The spine has four curves in it – cervical, thoracic, lumbar and sacral, which in all look like an S-shape from the side. From the front, it looks straight, with no curves. If curves are formed here, you may well have scoliosis. Usually, the twisting starts in one part of the spine where the vertebrae become misaligned – they incline and rotate around each other to keep the body straight. This may be seen on any part of the spinal column, but the most affected is the thoracic segment.
In most cases, the cause is unknown, which is why the term ‘idiopathic scoliosa’ is also used. It may be caused by some other illness – congenital defects in the spinal column, cerebral palsy, pathologies of the connective tissue, tumours, etc. According to some experts, there may be a hereditary component to it. It’s seen more often in girls than boys and usually between ages 10-15.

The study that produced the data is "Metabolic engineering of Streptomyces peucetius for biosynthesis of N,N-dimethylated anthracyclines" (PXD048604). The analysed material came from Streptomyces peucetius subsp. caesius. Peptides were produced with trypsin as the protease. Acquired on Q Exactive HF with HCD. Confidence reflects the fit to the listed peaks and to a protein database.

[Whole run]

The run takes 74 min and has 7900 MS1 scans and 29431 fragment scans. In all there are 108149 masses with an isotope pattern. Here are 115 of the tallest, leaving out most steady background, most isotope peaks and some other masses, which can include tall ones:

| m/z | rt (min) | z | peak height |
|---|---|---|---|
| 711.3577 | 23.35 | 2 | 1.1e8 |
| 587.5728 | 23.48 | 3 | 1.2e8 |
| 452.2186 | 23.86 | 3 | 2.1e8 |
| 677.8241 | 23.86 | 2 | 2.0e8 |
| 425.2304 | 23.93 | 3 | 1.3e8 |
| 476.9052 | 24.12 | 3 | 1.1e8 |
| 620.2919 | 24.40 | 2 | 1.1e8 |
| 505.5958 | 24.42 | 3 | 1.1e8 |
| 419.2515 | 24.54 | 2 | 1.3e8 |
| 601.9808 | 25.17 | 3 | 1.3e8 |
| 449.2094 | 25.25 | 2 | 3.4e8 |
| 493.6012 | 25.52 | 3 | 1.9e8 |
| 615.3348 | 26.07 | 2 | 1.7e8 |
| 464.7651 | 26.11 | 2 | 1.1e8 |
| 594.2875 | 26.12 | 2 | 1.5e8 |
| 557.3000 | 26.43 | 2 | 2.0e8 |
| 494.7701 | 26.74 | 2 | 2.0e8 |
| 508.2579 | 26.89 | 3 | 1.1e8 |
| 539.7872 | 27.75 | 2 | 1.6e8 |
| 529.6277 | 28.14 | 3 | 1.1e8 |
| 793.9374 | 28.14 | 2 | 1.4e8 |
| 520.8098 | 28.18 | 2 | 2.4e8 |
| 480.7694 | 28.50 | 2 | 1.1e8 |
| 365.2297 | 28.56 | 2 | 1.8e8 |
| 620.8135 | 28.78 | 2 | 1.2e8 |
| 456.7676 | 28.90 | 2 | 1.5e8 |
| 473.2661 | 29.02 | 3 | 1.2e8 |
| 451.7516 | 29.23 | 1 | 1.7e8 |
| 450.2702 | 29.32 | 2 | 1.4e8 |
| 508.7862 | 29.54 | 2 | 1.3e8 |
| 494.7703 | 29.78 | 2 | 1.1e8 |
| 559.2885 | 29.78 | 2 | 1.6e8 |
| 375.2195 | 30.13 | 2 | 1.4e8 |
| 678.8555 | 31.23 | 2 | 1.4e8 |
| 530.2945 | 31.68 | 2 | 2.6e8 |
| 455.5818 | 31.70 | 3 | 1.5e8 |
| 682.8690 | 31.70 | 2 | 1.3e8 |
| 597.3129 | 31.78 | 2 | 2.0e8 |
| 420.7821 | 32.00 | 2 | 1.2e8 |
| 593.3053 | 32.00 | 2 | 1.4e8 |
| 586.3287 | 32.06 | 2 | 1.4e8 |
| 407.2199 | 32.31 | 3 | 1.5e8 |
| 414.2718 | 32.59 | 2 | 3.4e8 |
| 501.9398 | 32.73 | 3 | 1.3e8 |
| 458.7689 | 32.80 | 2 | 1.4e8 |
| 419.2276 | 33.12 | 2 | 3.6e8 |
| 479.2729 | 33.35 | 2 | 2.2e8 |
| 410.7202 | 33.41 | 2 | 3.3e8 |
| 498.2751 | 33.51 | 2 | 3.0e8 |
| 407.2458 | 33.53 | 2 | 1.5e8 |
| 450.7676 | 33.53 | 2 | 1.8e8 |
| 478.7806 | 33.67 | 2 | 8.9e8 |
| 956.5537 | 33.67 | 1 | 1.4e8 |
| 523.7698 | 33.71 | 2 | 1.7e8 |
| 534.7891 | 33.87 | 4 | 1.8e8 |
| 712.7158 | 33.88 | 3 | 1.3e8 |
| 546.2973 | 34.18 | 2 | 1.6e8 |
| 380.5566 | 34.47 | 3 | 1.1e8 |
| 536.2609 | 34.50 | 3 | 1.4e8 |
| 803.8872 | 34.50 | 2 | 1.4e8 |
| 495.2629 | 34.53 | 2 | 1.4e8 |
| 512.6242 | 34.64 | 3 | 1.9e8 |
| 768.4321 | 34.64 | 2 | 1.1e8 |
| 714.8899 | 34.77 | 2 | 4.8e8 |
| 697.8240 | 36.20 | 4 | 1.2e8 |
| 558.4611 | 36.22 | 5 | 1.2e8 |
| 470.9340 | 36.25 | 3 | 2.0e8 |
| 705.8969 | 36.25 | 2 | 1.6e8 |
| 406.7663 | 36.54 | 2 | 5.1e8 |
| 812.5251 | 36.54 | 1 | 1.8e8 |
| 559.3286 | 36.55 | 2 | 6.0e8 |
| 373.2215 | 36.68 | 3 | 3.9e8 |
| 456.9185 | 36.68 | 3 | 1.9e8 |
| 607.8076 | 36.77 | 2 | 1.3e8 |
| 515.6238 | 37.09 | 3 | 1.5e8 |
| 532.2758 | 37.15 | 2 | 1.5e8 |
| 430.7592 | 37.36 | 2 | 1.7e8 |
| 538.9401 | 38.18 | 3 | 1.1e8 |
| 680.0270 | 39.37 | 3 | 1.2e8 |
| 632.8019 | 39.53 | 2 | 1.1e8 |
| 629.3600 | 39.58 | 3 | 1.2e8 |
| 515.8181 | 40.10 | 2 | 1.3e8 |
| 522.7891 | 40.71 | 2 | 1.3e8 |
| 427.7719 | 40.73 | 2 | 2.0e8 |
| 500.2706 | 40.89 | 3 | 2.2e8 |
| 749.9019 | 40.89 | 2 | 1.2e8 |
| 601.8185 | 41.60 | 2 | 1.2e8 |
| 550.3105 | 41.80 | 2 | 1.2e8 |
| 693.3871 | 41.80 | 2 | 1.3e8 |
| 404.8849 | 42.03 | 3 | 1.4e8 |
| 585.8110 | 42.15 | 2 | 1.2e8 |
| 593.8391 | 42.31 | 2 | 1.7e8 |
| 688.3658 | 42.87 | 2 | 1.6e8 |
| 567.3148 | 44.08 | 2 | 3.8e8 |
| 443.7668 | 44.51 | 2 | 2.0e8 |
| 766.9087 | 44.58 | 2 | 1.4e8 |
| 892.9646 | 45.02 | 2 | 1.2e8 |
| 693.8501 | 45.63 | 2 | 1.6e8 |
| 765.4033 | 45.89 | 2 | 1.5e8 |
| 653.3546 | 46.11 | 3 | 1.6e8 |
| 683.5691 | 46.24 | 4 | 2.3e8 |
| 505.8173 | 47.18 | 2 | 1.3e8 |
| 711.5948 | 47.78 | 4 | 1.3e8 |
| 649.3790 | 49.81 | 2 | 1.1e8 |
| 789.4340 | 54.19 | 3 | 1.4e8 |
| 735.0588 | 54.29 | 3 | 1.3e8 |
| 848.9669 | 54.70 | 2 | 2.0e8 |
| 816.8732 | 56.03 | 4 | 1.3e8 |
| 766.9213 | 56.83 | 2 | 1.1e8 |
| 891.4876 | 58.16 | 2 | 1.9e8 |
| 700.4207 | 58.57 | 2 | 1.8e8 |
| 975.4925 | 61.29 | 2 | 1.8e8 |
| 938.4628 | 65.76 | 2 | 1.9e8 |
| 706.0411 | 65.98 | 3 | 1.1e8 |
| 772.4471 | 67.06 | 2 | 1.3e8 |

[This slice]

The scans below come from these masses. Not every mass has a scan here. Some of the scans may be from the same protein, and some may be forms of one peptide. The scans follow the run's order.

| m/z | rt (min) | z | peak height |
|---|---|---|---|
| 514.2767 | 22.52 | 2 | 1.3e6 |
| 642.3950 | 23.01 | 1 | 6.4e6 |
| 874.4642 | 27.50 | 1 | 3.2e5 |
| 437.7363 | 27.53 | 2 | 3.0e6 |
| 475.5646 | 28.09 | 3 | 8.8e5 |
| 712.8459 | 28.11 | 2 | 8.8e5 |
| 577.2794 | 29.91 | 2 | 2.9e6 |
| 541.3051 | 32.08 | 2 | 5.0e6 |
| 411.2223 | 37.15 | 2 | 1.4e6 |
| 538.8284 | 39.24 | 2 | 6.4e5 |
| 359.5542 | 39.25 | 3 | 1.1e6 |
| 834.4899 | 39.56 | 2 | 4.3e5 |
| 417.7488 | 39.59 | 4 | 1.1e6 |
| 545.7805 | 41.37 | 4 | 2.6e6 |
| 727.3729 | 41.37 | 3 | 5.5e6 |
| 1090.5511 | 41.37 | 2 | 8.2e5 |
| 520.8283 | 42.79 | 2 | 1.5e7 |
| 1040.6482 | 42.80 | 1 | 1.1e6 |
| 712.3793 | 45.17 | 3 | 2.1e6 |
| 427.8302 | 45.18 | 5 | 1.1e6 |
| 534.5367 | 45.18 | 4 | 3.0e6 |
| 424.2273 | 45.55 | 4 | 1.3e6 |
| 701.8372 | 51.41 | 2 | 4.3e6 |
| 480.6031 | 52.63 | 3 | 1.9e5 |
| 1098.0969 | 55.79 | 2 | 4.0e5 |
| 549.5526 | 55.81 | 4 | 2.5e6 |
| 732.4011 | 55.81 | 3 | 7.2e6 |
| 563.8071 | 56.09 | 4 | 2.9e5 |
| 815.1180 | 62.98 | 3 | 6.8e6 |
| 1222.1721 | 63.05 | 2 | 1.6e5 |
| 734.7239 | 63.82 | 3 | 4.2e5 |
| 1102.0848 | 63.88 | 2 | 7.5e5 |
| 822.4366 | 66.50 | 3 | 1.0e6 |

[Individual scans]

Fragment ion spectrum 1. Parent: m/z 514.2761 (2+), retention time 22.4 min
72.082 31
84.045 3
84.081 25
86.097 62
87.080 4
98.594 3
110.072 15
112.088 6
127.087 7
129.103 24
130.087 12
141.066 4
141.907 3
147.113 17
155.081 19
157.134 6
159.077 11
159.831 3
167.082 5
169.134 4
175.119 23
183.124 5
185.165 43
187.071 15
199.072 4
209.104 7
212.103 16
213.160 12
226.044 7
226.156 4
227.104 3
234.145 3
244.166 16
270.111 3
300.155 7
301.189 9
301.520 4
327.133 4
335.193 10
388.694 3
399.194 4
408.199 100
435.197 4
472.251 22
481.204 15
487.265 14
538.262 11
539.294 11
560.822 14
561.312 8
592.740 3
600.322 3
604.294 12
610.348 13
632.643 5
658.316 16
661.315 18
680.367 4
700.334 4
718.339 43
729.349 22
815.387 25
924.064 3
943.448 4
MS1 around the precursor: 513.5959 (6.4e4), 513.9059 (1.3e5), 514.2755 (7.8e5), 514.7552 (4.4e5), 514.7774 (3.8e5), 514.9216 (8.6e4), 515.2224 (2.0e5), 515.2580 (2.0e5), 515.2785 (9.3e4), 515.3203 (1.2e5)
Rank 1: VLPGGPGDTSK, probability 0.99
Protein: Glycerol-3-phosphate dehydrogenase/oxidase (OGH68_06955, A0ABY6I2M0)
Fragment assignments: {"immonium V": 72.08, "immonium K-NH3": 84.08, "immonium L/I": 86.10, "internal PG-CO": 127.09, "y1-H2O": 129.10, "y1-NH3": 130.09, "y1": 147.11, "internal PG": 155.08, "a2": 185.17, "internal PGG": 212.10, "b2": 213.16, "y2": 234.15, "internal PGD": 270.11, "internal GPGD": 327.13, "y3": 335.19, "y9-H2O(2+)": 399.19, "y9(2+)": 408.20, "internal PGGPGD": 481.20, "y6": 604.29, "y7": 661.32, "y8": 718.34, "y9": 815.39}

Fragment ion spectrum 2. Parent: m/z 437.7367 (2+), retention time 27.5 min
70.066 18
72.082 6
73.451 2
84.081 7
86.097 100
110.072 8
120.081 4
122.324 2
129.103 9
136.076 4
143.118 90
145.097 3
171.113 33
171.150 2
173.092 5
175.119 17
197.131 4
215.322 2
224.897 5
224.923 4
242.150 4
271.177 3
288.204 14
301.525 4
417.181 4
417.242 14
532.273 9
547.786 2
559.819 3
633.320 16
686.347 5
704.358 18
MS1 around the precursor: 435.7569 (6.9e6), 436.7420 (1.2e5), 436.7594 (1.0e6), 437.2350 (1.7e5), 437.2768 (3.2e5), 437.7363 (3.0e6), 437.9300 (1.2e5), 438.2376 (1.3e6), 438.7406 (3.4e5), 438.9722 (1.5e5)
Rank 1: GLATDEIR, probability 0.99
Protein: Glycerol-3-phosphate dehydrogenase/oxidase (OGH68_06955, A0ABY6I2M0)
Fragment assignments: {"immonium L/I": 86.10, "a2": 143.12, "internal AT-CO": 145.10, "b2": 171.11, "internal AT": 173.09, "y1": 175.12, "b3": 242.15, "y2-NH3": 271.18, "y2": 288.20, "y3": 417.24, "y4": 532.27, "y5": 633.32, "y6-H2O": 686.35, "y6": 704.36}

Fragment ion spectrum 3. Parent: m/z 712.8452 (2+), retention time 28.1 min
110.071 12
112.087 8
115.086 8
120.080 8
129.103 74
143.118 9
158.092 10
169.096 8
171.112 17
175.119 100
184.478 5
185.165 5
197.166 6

The severity of scoliosis ranges from light to very severe. There’s a four-degree scale to measure it by taking the angle of curvature:
Apart from lateral twisting of the spinal column, a rotation of the vertebrae around each other and the connective vertebrae form secondary curves.
Mild scoliosis may be asymptomatic (not show any symptoms), while more severe forms restrict physical movement to a high degree.
Diagnosis is made by a specialist following a functional check-up and an X-ray scan. The angle of curvature is assessed (the Cobb angle) and the location of the curve. Where the angle is up to 20 degrees, physical exercises to strengthen the muscles are the main treatment used, as well as check-ups twice a year.
Between 20 and 40 degrees a corset may be prescribed along with physical exercises to get the spinal column in the right position. The corset will be tailored to your individual needs, depending on the type of curve, its location, shape, your age and the part of the body affected. Where the angle of curvature is above 40 degrees, an operation is needed to treat scoliosis.